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This invasive bug species is a threat to the East Coast’s economy

The spotted lanternfly is a pest with a large appetite, and it could drain millions of dollars from the economy in New York and Pennsylvania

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A spotted lanternfly at a vineyard in Kutztown, Pa.

This Sept. 19, 2019, file photo shows a spotted lanternfly at a vineyard in Kutztown, Pa.

Matt Rourke, Associated Press

Sen. Chuck Schumer, D-N.Y., is pushing for an additional $22 million to be allocated towards exterminating the spotted lanternfly, an invasive species of bug that has the potential to cause millions of dollars in damage to the East Coast’s economy.

Originally from the Asian continent, the spotted lanternfly is a planthopper that feeds on more than 70 different species of plant. It lays its eggs on outdoor surfaces in the fall, such as tree bark, outdoor gear and vehicles, and is suspected to have made it to the United States via a stone shipment from China. The bug was spotted for the first time in the U.S. in Berks County, Pennsylvania, in 2014 and has since spread to 11 states, according to the Pennsylvania Department of Agriculture.

But it’s not the spotted lanternfly’s presence alone that makes agriculturists and economists nervous — it’s the millions of dollars in crops, tourism and jobs that this pest threatens, according to researchers in Pennsylvania.

Penn State’s College of Agricultural Sciences reported that if the spotted lanternfly is not properly contained, Pennsylvania alone will lose at least $324 million annually and roughly 2,800 jobs. The pest feeds on the sap of “fruit, ornamental and woody plants” that are crucial to the state’s economy, such as the timber and wine trades. The spotted lanternfly also excretes a sugary waste that acts as a breeding ground for mold and fungi.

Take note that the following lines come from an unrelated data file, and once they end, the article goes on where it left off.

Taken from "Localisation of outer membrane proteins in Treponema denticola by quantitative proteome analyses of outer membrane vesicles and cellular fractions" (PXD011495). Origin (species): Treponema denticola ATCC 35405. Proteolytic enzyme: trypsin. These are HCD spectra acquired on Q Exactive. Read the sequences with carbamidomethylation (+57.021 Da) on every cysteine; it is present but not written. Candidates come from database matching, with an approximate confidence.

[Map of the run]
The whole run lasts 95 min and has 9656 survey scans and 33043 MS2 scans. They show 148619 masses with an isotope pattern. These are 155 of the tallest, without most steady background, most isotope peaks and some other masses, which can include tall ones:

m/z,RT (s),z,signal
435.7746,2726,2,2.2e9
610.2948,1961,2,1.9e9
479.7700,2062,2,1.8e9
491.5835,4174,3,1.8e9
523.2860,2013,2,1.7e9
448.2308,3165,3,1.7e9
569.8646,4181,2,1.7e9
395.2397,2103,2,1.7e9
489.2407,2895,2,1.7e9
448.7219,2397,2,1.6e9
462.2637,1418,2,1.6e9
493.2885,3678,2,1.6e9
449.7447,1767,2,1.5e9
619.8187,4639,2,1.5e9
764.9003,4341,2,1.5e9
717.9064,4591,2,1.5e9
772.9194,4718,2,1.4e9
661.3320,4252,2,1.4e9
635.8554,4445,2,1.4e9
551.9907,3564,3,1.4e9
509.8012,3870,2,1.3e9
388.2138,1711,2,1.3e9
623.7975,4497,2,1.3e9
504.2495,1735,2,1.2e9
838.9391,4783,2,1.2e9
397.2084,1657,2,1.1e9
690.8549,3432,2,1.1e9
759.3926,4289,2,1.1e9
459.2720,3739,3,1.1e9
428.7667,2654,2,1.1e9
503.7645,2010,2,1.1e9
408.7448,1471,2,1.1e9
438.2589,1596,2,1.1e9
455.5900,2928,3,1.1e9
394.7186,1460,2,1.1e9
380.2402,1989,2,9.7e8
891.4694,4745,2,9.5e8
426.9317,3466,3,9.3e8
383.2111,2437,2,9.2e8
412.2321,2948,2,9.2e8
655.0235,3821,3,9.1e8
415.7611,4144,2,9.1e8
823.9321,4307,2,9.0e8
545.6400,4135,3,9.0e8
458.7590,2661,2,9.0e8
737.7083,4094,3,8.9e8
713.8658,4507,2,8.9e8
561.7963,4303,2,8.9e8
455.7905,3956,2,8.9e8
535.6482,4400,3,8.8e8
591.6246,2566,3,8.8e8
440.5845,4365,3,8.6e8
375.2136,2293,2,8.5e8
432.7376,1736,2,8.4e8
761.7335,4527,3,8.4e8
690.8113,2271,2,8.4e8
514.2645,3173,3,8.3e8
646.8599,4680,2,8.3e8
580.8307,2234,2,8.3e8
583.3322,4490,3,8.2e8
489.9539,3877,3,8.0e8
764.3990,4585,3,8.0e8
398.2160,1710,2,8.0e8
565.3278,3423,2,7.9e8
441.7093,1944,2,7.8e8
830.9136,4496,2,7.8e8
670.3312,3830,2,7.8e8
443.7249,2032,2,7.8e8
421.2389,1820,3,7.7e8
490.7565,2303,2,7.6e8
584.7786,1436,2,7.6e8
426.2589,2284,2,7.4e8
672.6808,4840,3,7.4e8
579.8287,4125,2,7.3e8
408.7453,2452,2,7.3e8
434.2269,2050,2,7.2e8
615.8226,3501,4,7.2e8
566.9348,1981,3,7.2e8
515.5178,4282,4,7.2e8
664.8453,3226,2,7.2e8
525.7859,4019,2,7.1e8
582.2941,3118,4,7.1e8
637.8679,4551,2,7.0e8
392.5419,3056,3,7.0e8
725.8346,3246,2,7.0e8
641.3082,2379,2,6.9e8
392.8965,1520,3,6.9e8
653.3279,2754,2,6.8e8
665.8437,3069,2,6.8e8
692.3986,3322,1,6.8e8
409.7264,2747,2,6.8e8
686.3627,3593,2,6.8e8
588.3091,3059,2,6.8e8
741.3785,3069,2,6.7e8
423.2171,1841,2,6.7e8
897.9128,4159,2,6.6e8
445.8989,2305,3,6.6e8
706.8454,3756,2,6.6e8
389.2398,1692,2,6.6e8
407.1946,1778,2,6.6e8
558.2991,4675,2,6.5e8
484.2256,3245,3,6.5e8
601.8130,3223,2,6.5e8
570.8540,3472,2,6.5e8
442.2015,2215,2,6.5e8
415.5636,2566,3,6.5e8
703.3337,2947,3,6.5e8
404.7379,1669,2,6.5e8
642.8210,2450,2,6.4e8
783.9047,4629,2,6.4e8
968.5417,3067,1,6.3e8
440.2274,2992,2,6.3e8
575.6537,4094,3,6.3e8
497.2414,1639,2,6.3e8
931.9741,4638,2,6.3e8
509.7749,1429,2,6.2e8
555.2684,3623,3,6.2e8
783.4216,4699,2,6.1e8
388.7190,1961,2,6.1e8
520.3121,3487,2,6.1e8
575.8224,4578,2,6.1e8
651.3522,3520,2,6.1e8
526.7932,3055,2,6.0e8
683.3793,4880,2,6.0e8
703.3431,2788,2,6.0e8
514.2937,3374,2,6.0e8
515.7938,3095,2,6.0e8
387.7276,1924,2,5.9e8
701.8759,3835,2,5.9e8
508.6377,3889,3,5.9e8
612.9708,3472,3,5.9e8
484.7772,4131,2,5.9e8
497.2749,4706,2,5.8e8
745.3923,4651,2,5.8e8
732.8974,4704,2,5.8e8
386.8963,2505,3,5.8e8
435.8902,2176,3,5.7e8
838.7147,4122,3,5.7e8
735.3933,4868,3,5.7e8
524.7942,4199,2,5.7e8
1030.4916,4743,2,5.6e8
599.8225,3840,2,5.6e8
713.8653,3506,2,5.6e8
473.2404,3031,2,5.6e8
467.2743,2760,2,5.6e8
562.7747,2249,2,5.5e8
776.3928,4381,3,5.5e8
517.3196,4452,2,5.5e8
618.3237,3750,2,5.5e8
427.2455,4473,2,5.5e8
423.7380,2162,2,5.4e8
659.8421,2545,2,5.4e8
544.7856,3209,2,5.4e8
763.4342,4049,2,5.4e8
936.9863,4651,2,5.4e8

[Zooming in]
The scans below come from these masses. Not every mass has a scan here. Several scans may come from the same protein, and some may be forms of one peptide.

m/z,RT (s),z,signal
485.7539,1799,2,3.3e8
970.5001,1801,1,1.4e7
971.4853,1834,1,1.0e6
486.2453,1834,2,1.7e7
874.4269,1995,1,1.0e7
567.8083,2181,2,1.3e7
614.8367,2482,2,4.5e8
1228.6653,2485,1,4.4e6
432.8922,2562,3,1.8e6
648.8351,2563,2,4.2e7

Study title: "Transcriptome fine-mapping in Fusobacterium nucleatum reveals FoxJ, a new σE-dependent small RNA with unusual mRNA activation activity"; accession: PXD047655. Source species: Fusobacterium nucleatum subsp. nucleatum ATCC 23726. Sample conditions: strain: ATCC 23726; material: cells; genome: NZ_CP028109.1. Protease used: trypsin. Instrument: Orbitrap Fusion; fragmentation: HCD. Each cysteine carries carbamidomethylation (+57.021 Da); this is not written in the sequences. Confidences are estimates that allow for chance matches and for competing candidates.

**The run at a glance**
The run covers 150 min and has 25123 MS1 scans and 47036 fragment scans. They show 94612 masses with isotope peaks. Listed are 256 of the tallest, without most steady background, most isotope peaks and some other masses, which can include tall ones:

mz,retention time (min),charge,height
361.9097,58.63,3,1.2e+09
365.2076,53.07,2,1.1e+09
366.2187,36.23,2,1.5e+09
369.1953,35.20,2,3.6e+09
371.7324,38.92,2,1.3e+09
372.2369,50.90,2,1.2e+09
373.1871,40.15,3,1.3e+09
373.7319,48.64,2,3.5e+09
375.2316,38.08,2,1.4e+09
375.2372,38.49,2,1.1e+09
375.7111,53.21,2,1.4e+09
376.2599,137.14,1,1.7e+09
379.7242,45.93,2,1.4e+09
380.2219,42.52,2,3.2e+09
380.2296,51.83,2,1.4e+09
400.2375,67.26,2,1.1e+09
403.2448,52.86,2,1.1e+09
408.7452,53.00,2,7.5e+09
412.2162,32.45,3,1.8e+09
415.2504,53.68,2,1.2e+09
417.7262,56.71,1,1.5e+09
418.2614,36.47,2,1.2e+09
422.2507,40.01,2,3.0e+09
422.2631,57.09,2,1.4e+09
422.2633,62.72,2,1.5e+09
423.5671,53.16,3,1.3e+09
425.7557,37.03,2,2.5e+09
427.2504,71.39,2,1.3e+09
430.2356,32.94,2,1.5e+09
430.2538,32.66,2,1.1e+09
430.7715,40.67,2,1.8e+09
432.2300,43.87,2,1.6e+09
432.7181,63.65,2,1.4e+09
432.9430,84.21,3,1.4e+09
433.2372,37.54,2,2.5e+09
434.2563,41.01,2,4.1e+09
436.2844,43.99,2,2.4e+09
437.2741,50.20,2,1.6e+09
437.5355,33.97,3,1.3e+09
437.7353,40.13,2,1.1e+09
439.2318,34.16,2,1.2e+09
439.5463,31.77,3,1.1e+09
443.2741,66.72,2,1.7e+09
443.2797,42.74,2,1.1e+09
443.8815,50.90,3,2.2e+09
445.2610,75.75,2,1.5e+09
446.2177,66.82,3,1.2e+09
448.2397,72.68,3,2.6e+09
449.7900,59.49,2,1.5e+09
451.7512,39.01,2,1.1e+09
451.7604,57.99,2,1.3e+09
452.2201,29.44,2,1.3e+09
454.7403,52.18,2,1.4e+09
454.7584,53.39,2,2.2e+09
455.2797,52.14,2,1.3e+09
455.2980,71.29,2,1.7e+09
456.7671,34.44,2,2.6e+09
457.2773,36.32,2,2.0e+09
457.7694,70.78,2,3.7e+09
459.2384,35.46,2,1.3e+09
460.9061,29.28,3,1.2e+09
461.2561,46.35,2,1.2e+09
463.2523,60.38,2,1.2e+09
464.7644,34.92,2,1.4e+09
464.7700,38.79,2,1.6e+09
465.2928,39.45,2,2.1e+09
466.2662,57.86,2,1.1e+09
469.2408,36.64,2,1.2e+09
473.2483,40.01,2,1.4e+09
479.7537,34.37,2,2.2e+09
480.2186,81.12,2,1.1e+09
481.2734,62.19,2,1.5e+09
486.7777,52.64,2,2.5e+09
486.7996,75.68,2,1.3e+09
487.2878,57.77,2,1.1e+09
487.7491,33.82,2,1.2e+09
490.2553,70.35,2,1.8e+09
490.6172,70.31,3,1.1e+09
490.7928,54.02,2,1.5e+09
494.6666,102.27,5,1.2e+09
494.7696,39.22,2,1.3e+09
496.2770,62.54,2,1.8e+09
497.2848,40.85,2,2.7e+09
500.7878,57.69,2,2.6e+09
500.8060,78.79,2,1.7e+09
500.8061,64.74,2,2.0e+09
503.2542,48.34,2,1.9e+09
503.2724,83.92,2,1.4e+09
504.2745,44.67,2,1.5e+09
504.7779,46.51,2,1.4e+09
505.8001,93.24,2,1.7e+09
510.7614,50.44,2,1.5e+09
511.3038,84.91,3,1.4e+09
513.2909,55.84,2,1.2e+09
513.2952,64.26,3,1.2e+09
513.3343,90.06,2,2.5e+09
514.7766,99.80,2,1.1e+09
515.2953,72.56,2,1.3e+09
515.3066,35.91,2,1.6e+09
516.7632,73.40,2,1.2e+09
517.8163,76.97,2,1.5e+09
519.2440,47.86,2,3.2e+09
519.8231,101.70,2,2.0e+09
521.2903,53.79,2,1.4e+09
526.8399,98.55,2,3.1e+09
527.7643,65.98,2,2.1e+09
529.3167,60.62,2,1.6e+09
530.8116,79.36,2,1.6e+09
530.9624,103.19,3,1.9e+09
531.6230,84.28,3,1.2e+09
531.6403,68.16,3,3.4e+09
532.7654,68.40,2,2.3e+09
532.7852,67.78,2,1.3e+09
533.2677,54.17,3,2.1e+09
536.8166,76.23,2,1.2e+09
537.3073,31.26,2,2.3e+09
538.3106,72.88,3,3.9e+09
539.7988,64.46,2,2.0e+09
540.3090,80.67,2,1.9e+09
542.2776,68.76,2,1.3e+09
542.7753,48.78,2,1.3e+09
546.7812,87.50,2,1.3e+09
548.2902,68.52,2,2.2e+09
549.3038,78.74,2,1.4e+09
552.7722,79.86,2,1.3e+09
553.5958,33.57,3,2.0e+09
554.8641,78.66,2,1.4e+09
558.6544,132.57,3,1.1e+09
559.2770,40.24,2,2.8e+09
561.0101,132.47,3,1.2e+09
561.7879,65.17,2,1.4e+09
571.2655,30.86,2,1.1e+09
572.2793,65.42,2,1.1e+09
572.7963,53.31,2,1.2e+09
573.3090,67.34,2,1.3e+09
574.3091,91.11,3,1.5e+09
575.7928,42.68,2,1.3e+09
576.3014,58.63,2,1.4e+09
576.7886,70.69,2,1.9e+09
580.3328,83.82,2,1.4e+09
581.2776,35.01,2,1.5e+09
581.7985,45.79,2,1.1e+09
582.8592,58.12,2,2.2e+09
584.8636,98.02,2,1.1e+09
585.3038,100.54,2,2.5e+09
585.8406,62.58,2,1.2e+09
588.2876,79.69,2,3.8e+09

“Our findings demonstrate that the vigorous response by the Pennsylvania Department of Agriculture, U.S. Department of Agriculture, Penn State and industry stakeholders to limit the spread of spotted lanternfly is clearly warranted — our economy depends on it,” said Jayson Harper, professor of agricultural economics and director of Penn State’s Fruit Research and Extension Center.

Schumer asserts that the spotted lanternfly has been just as much of a threat for New York’s economy, as well.

“For years now, I have warned about the pest, but now we are demanding action because pockets of Upstate New York are now infested by the bug that wreaks havoc on trees, vineyards and crops,” Schumer said at a press conference in Central Park, a site currently infested with the spotted lanternfly. “This is a multimillion-dollar threat to New York’s economy — both tourism and agriculture are now at risk if the spotted lanternfly goes unchecked.”

According to The Hill, New York’s wine and grape industry has an economic impact of $6.65 billion annually, creates over 71,000 jobs and generates five million tourist visits per year. In addition, New York’s apple industry compares with $1.3 billion in total economic output, 8,000 jobs created and produces just under $4 million in gross domestic product to the state’s economy.

The Department of Agriculture has already invested $200 million into eliminating the pest, NBC New York reports, but Schumer has pushed for an additional $22 million in the budget plan laid out on Sunday to assist with extermination efforts. The state has been quarantining shipments between states, as well as conducting trapping surveys to track the spotted lanternfly population.

The general public has been warned of the bug’s presence, and the USDA has issued warnings and guides on how to properly identify and kill any of these insects that are sighted. The USDA urges anyone to report sightings of the spotted lanternfly by taking pictures and sending information to your state’s Department of Agriculture, or to the appropriate links listed on its website.